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Showing posts from April, 2013

How to Say 'Mother-in-Law' in Swiss German

Family or Familie - Thommy Weiss  / It's the family season of the year for me. Birthday celebrations and other family gatherings somehow accumulate in the months of April and May. In Swiss German we often call family gatherings ' Familieschluuch ' which literally means 'family hose' and refers to an 'obligatory family gathering' or 'family gathering where your presence is expected'. Personally, I agree that it's nicer to sit outside in the afternoon with the family and enjoy the sun, a good steak and a cold beer than sitting cooped up in a living room and watch the rain fall outside. However, it might just as well be true that some people use their birthdays to show off their new barbecue equipment or garden furniture. I don't disapprove. Dictionary of Family Members in Swiss German Anyhow, I'm using the opportunity of this family season to share with you a short dictionary of family members in Swiss German. Most of

A Popular Swiss First Name

I recently had a conversation with one of my friends from abroad about the popularity of my name. As it is, my name " Irene " seems to be a quite normal and fairly popular name in English speaking countries. Living in Switzerland, however, it always seemed to me a name more suitable for grandmothers than for someone my age. While growing up I even was so unhappy with my name that I  dreamed of having a more popular name like Daniela or Sabrina. The name 'Irene' Luckily, I wasn't able to change my first name then because I started to like my name when I began to travel the world. Not only has " Irene " a beautiful meaning (it means 'peaceful') but it's also a very international name. Most western languages have their own version of it: German: Irene English: Irene French: Irène Italian: Irene Spanish: Irene Russian: Irina Greek: Irini Portuguese: Irene Obviously, the pronunciations vary a bit more than the spelling suggests. 

Schätzli, Schnüggel and Müüsli - Terms of Endearment in Swiss German

Kiss -  Oliver Haja  / If you've ever been invited to the home of a Swiss couple, you are probably familiar with the most popular Swiss German term of endearment "Schätzli" ('little treasure') or one of it's many varieties like e.g. "Schatz" or "Schätzeli" . Obviously, this is not the only pet name used by Swiss couples (or parents for that matter). Like many other languages, Swiss German offers a wide variety of words and phrases that you can use to address your loved one. Swiss German Terms of Endearment What most of these pet names have in common is the ending "-li" which basically turns the thing or person a word refers to into something small or cute. For example "Haus" means house and "Hüüs li " means small house. Plus, this ending "-li" can also be added to first names as a means of endearment, e.g. Benjamin li , Esther li or Fabienne li . I tried to come up with a colle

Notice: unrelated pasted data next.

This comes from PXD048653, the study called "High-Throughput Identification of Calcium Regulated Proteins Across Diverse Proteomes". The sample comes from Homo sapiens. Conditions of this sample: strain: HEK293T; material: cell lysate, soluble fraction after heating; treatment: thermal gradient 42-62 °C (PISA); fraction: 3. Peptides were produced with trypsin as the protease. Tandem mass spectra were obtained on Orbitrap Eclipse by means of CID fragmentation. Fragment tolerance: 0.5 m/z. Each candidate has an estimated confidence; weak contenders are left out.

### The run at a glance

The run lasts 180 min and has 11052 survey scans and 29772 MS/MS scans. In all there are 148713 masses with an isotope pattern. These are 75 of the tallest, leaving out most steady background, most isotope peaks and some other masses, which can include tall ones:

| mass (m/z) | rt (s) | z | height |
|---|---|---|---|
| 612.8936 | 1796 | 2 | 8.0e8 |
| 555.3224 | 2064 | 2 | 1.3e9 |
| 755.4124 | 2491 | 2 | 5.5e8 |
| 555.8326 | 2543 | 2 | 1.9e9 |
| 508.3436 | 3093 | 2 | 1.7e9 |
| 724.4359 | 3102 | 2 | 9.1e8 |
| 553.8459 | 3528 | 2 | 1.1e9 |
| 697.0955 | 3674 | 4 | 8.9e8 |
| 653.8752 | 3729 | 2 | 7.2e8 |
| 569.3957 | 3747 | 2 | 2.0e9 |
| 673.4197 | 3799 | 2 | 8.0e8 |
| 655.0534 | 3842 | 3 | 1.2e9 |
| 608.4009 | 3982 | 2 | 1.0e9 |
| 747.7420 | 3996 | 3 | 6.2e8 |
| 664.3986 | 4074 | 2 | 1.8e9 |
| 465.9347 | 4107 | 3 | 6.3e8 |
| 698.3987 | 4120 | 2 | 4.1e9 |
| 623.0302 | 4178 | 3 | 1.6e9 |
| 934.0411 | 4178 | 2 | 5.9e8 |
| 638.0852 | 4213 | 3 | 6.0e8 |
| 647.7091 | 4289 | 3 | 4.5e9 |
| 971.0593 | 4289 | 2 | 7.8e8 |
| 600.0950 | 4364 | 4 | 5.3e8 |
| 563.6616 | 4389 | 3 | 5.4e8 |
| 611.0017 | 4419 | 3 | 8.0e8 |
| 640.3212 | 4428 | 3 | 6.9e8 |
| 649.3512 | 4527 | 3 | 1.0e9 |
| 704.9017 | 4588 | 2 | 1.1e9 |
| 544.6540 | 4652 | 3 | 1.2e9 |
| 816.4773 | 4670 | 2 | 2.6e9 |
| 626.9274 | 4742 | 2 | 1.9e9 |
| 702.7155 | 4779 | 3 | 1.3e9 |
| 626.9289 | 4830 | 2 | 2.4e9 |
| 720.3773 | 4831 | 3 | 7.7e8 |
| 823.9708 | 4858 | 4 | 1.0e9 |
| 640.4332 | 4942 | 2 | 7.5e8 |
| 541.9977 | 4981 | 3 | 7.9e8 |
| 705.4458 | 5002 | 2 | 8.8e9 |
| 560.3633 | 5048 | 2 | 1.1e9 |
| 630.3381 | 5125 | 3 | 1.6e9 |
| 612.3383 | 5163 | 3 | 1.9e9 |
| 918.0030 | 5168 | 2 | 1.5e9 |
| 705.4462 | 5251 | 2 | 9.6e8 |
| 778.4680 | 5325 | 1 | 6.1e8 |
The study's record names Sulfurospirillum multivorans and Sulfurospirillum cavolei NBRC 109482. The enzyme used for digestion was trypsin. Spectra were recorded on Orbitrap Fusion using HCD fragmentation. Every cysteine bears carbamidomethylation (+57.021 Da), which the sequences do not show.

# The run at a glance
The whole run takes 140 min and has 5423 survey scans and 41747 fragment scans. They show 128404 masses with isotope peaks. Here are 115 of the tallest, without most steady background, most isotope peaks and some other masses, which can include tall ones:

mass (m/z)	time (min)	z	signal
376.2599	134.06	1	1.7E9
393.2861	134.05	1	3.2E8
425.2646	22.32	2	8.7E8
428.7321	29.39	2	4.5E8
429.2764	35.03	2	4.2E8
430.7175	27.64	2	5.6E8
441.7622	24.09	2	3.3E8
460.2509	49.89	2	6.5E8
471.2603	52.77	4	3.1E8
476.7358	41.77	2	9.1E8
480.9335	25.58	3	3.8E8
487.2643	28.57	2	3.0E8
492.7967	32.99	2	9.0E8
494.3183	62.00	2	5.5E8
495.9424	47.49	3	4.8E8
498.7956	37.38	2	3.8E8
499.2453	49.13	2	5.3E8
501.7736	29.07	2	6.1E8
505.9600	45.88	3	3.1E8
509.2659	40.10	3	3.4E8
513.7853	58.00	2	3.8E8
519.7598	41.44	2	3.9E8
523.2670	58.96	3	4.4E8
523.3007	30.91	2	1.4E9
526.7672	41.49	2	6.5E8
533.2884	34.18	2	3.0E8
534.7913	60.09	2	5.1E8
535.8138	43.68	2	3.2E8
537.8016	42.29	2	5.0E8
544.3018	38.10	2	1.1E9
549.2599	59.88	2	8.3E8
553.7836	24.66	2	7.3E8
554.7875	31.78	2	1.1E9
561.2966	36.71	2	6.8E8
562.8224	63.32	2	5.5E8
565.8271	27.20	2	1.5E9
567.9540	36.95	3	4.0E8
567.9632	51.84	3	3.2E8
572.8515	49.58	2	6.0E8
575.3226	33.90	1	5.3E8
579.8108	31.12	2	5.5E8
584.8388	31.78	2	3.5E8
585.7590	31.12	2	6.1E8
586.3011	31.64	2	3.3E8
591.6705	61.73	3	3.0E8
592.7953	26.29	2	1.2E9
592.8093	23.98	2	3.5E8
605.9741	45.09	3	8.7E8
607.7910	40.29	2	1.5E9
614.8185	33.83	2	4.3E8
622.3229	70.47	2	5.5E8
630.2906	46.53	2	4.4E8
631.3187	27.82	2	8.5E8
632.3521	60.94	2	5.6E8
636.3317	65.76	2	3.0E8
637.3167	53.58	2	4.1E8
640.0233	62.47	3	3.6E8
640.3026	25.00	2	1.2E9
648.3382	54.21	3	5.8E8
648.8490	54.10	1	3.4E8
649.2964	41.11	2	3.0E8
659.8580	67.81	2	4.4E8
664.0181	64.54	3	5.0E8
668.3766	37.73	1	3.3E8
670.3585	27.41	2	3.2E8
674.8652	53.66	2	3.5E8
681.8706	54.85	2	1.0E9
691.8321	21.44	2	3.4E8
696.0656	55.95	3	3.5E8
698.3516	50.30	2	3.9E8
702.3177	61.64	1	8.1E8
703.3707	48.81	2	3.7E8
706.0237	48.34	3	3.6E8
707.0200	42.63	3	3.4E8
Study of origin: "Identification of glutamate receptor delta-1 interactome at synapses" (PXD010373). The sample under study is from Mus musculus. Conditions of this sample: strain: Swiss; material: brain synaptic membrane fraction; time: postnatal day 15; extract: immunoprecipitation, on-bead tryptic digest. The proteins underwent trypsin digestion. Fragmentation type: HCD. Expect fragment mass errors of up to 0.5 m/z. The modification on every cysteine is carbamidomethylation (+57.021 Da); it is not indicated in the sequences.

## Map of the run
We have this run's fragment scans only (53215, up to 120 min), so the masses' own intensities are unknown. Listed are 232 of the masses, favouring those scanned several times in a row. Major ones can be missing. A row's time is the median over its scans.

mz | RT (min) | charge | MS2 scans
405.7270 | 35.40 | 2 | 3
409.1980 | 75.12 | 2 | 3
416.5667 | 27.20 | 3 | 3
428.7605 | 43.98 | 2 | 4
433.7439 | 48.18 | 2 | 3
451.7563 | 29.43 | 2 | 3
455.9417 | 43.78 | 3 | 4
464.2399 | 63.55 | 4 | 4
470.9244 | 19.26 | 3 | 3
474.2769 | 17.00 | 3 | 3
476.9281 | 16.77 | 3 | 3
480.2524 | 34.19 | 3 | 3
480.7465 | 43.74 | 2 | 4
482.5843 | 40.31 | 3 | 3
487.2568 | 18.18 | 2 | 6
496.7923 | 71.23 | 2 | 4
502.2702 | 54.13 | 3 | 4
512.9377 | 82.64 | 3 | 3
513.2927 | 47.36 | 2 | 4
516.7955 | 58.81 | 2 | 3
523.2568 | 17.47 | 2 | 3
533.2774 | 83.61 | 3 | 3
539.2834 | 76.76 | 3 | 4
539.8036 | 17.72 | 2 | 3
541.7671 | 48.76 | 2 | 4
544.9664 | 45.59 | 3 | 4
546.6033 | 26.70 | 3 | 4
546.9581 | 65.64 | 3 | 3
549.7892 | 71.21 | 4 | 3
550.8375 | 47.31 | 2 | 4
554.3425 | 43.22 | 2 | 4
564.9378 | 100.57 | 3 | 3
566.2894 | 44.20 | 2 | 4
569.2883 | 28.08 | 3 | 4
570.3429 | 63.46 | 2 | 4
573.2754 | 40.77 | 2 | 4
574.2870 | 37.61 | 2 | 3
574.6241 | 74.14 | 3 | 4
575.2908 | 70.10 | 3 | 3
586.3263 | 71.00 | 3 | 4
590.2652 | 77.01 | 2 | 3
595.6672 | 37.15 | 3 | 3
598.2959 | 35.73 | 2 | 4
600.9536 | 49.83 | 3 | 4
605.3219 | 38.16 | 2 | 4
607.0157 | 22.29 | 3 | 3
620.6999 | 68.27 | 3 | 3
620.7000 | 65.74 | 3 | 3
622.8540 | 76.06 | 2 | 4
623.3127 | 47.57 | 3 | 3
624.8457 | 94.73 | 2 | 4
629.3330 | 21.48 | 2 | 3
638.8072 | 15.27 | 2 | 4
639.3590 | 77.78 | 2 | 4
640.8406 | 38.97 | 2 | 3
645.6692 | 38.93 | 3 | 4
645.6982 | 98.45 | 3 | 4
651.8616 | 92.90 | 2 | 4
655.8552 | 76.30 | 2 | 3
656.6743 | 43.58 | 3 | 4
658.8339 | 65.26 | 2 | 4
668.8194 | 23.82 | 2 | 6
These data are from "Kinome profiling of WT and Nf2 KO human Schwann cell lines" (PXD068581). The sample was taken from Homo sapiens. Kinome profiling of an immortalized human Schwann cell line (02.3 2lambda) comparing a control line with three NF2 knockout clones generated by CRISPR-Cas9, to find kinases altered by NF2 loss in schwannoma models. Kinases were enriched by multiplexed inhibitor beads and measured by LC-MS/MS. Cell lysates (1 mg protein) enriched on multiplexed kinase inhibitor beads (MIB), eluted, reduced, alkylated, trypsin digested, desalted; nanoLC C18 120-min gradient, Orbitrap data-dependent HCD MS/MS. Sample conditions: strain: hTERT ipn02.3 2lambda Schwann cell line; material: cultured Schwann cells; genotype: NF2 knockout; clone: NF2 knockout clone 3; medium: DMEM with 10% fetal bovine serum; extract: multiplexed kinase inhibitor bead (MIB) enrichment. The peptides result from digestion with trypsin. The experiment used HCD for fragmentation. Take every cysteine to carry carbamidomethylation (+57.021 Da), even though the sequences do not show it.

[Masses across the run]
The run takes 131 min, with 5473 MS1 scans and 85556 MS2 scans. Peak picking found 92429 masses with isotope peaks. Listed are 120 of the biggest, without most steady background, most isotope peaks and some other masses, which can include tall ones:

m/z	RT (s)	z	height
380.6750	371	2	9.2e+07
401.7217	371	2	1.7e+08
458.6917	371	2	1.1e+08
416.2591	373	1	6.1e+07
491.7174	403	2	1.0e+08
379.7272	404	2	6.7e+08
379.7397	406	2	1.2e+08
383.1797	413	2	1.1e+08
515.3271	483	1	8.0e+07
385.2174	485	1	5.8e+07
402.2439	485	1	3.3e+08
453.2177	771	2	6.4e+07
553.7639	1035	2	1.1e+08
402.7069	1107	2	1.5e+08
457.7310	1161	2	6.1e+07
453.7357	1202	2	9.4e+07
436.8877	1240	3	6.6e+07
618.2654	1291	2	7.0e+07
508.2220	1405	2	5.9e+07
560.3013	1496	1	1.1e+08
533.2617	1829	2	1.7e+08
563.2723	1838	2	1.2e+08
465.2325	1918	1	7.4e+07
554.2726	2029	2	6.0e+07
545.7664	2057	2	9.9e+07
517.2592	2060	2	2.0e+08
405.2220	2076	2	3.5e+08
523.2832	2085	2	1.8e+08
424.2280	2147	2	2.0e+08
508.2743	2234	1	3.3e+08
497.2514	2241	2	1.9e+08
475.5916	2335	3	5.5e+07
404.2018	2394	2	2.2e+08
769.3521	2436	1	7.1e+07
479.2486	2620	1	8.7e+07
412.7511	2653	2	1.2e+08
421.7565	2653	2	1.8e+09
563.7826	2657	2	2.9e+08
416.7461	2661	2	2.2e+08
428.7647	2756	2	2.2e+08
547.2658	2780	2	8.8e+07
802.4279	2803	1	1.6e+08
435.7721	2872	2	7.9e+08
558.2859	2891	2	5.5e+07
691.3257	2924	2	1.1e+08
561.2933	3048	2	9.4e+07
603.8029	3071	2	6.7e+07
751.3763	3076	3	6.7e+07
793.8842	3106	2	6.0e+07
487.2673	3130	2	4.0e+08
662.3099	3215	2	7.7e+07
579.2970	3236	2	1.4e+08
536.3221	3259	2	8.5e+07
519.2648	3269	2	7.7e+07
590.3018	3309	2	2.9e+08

A Bunch of Swiss Weather Prophets

Zurich's famous spring festival ' Sechseläuten ' is a good example of popular culture and traditions trying to predict the weather. Much like ' Groundhog Day ' in the US and Canada where time is measured until the groundhog appears, the people of Zurich measure the time it takes for the head of an artificial snowman called 'Böögg' to explode. The faster it explodes the better the summer - at least according to tradition. Alternative Methods of Meteorology in Switzerland This way of "predicting" the weather is just one of many traditional (or alternative) methods of meteorology found in Switzerland. Another good example for this are the ' Innerschwyzer Meterologen' also called 'Muotothaler Wetterschmöcker ' , a group of weather prophets who try to predict the weather through nature. The term 'Wetterschmöcker' means ' weather taster ' and possibly refers to one of the (secret) methods they use to predict the seasons

How to Color the Gray Days

Please pick the an answer: The weather in the last few weeks has been: bad very bad crappy gray not at all spring like cold sad awesome sunny and warm If you picked "8" then you're probably not living in Switzerland - especially not anywhere near Zurich! When the days are endlessly gray Honestly, I shouldn't be the one to complain about the cold and gray weather here in Zurich. I luckily spent most of the winter months in summery New Zealand. Nevertheless, it does bother me to wake up to a gray day every morning and wait for the never coming sunshine every day. The high fog simply covers the whole sky and won't allow for a single fleck of blue sky. People around me throw me sentences like "If only the sun would shine then the cold would be bearable" or " I might get winter depression in April - odd! ". I totally agree and am hoping for spring weather soon. Not everyone can take a day off to spend some time above the sea of fog !